To the left there is a bunch of wires going to all the connectors, buttons and switches in the top half of the box. The "three-legged" chip in the middle is a 7805 voltage regulator that converts the 12V into 5V supply for the logic elements in the circuit. It has some required capacitors around it.
The longest chip is an AtTiny2313 microcontroller. This has my software on it, and controls every aspect of the shutter timing based on the signal it receives from the operational amplifier. It outputs the signals for each eye of the shutterglasses. Next to it is a connector for uploading code into the device.
Finally, there is a pair of transistors (BC550) and a pair of resistors near the wire connector on the left. These two transistors amplify the output signal of the microcontroller, which is still 5V range, to 12V. They also have the power required to drive the shutter glasses (though I have not tested how much power is actually needed for this, they seem to do well).
...But of course, all you really want to see is the result!
Since taking crappy pictures with my phone only resulted in photos that were smeared all over the place, I chose making a small video instead:
In the video you can see that while there is no noticable ghosting in the middle of the screen, the bottom half of the car seems a tad ghosted. I found that no matter how short I make the shutter opening, or how I adjust the timings, there is never a combination without any ghosting anywhere. The best I can do is move the ghosted part around the screen (top or bottom). I am still hoping that activating the "hidden display mode" of the monitor (which, to be fair, I am not certain exists) will solve this issue. Anyway, I can be sure that the ghosting is not "my fault" but the monitor's: after all, I can tweak the glasses any way I want and the sync is stable as hell. This means that it shouldn't be a problem when using this system for a projector, for example.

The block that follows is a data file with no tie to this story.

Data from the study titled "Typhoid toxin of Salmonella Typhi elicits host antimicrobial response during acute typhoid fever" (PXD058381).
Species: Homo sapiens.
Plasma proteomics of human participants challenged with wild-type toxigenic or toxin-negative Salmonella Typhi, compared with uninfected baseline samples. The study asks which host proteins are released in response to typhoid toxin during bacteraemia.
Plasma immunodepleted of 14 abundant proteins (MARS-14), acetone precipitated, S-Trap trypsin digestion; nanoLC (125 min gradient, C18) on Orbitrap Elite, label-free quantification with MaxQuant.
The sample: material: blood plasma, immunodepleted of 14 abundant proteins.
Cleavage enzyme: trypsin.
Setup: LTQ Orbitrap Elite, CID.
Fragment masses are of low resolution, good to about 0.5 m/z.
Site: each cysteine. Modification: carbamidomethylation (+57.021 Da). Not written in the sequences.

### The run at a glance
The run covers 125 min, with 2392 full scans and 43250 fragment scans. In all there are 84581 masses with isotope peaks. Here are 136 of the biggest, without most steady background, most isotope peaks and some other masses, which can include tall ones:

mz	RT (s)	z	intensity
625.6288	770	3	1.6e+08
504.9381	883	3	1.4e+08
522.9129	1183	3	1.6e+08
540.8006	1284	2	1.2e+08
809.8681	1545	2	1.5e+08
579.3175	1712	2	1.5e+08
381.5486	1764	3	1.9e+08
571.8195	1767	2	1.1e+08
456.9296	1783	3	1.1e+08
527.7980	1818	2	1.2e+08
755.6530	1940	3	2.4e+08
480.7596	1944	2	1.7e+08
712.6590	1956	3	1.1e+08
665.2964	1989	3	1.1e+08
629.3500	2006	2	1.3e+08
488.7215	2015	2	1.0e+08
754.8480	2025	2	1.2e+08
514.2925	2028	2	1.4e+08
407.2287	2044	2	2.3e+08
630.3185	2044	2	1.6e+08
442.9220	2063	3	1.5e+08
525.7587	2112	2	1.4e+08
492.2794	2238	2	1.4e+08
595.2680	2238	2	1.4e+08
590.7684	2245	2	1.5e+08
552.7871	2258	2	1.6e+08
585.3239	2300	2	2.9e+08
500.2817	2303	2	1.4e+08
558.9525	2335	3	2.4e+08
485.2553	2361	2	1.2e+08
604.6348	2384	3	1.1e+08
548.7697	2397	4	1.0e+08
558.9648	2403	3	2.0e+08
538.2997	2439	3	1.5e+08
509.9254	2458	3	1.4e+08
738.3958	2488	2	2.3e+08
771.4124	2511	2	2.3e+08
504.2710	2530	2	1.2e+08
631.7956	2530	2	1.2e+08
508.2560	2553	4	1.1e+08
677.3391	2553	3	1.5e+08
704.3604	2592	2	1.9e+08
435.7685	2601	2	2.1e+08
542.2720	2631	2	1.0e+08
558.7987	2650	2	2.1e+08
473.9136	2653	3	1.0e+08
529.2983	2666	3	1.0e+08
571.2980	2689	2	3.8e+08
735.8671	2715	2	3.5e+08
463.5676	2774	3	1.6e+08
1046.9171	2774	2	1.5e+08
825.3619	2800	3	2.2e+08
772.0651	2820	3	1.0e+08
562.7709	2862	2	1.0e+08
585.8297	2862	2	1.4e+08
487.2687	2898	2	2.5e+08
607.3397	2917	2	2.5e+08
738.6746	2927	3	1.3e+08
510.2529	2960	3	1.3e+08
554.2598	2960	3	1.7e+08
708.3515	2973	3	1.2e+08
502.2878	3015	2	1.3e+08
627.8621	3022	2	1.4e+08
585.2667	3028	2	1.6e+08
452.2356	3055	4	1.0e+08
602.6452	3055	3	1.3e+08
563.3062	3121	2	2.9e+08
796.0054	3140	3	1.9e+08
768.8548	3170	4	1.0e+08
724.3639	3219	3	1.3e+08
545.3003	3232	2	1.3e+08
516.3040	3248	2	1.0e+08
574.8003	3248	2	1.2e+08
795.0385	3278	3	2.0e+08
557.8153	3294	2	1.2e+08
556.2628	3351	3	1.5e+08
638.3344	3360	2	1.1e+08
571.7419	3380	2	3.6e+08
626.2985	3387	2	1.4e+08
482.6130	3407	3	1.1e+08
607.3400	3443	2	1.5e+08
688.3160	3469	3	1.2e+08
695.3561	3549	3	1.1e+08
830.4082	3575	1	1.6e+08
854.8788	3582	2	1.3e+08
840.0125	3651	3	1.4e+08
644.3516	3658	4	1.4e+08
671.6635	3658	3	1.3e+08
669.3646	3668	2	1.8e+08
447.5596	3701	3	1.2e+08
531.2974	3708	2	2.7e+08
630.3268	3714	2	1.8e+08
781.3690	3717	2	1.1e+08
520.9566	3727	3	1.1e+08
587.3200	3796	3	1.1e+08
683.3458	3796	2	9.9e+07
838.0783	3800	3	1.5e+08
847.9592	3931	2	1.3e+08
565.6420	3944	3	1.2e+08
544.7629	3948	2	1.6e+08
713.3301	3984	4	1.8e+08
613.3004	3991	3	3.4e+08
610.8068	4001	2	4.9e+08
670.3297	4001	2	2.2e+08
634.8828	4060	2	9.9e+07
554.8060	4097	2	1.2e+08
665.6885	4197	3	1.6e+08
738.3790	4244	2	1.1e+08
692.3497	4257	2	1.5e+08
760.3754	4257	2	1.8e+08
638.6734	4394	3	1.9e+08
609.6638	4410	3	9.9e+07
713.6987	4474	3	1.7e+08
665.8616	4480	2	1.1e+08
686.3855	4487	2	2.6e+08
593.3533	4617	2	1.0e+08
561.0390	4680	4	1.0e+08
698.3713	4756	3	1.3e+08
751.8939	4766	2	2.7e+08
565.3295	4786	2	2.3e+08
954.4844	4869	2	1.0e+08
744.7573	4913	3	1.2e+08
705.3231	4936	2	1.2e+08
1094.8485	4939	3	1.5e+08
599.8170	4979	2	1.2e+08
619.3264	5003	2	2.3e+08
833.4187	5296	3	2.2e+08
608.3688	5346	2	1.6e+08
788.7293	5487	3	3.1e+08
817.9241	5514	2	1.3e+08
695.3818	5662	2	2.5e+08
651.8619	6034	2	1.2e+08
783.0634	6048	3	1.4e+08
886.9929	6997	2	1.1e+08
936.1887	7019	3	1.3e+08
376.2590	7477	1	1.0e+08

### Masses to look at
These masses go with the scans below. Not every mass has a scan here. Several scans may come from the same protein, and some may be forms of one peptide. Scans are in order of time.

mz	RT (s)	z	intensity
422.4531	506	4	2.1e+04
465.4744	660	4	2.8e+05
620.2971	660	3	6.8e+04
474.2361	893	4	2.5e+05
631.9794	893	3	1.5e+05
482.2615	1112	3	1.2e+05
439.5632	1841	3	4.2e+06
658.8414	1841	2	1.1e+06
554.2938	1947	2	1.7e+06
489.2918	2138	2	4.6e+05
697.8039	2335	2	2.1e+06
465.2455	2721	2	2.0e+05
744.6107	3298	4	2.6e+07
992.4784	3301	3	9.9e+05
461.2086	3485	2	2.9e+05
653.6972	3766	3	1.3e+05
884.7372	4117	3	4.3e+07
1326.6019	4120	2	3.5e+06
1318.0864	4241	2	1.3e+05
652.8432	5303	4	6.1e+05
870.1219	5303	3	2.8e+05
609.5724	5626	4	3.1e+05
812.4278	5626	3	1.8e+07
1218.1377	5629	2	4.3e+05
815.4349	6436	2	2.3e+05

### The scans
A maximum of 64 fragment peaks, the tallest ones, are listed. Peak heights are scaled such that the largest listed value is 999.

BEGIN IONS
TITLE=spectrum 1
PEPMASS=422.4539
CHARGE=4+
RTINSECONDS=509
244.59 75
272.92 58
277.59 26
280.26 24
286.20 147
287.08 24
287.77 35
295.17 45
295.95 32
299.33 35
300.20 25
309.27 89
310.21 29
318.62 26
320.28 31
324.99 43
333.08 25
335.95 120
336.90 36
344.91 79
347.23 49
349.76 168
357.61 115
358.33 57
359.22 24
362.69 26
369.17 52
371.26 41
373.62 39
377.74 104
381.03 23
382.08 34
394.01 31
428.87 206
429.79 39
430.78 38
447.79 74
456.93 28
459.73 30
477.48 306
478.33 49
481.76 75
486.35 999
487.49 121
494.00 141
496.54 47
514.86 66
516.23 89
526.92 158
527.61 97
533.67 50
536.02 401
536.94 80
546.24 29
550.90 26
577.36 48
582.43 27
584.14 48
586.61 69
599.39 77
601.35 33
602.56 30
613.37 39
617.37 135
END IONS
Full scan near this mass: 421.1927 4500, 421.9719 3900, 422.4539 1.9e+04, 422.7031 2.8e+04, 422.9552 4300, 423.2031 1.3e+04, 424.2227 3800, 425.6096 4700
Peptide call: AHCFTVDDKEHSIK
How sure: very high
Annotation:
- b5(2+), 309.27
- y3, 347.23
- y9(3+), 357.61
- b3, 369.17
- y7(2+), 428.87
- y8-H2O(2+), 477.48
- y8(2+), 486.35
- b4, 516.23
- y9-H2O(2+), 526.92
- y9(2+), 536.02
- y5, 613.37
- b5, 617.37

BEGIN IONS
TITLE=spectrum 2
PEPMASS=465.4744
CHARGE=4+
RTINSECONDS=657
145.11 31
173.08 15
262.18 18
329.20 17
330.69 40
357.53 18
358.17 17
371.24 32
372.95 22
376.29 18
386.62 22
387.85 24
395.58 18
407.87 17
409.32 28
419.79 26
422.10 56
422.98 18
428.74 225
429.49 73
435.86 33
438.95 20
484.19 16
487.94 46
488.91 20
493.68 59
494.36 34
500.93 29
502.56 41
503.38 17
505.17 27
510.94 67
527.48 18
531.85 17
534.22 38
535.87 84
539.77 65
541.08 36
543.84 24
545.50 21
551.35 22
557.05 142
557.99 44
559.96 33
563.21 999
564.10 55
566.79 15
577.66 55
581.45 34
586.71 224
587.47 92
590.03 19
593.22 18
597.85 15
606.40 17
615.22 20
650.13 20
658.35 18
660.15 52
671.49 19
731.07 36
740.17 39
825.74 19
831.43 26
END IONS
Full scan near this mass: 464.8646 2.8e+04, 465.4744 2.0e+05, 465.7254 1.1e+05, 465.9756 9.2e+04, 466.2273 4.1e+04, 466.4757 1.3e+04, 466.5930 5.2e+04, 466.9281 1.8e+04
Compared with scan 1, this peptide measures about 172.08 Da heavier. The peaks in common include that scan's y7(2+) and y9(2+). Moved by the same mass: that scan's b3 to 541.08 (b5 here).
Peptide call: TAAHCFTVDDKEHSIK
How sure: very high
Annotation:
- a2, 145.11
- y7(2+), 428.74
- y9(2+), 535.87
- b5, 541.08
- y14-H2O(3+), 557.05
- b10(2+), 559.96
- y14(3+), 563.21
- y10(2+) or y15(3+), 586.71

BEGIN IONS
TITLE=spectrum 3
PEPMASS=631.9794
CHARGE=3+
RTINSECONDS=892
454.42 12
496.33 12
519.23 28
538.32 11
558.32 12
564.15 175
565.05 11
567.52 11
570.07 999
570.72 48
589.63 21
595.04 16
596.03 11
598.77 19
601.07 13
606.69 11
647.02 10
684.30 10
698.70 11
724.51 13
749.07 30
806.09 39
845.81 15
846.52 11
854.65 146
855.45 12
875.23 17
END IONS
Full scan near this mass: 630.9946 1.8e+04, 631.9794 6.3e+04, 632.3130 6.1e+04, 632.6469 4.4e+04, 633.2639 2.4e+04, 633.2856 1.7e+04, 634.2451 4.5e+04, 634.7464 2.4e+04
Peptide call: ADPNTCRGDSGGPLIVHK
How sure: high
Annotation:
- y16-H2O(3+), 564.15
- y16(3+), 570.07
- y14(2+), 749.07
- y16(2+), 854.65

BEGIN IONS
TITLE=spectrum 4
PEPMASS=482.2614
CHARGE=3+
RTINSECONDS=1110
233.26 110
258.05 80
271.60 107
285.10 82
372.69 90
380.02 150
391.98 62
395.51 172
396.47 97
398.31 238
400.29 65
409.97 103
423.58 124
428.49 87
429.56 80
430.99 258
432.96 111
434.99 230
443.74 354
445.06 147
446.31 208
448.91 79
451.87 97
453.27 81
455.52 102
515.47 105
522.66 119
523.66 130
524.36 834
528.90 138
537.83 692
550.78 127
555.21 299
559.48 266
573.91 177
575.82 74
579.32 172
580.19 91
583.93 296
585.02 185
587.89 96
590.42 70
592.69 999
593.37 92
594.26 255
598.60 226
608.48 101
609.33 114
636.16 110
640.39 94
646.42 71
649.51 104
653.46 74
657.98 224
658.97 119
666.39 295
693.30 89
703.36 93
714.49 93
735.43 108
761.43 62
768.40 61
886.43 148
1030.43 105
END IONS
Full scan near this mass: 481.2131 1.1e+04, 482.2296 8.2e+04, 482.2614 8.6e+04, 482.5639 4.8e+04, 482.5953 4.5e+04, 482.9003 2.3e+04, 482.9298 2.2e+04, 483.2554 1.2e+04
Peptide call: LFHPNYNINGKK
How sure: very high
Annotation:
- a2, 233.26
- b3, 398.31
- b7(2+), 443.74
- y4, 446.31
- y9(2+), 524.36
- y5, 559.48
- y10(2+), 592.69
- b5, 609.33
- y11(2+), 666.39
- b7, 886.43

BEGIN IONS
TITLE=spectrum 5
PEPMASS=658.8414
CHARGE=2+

Also, the image is considerably darker with the glasses on - this is of course due to the shuttering. It can be adjusted to be brighter, but some brightness will always be lost since the eyes share brightness coming from the monitor.
I wish I could compare my results so far with those of 3D Vision users! I have never had the chance to use such a system yet. I am pretty sure though, that this system should provide equal or better 3D - at least, if the monitor behaves identically in both cases! I still haven't tried using 100hz or 110hz instead of 120hz, which should also go a long way for reducing ghosting.
As soon as I get bored playing around on my monitor, I will take the time to build a less sensitive sensor for projector use, and adapt the software to different frequencies. Then I can post some results with my 85Hz DLP projector!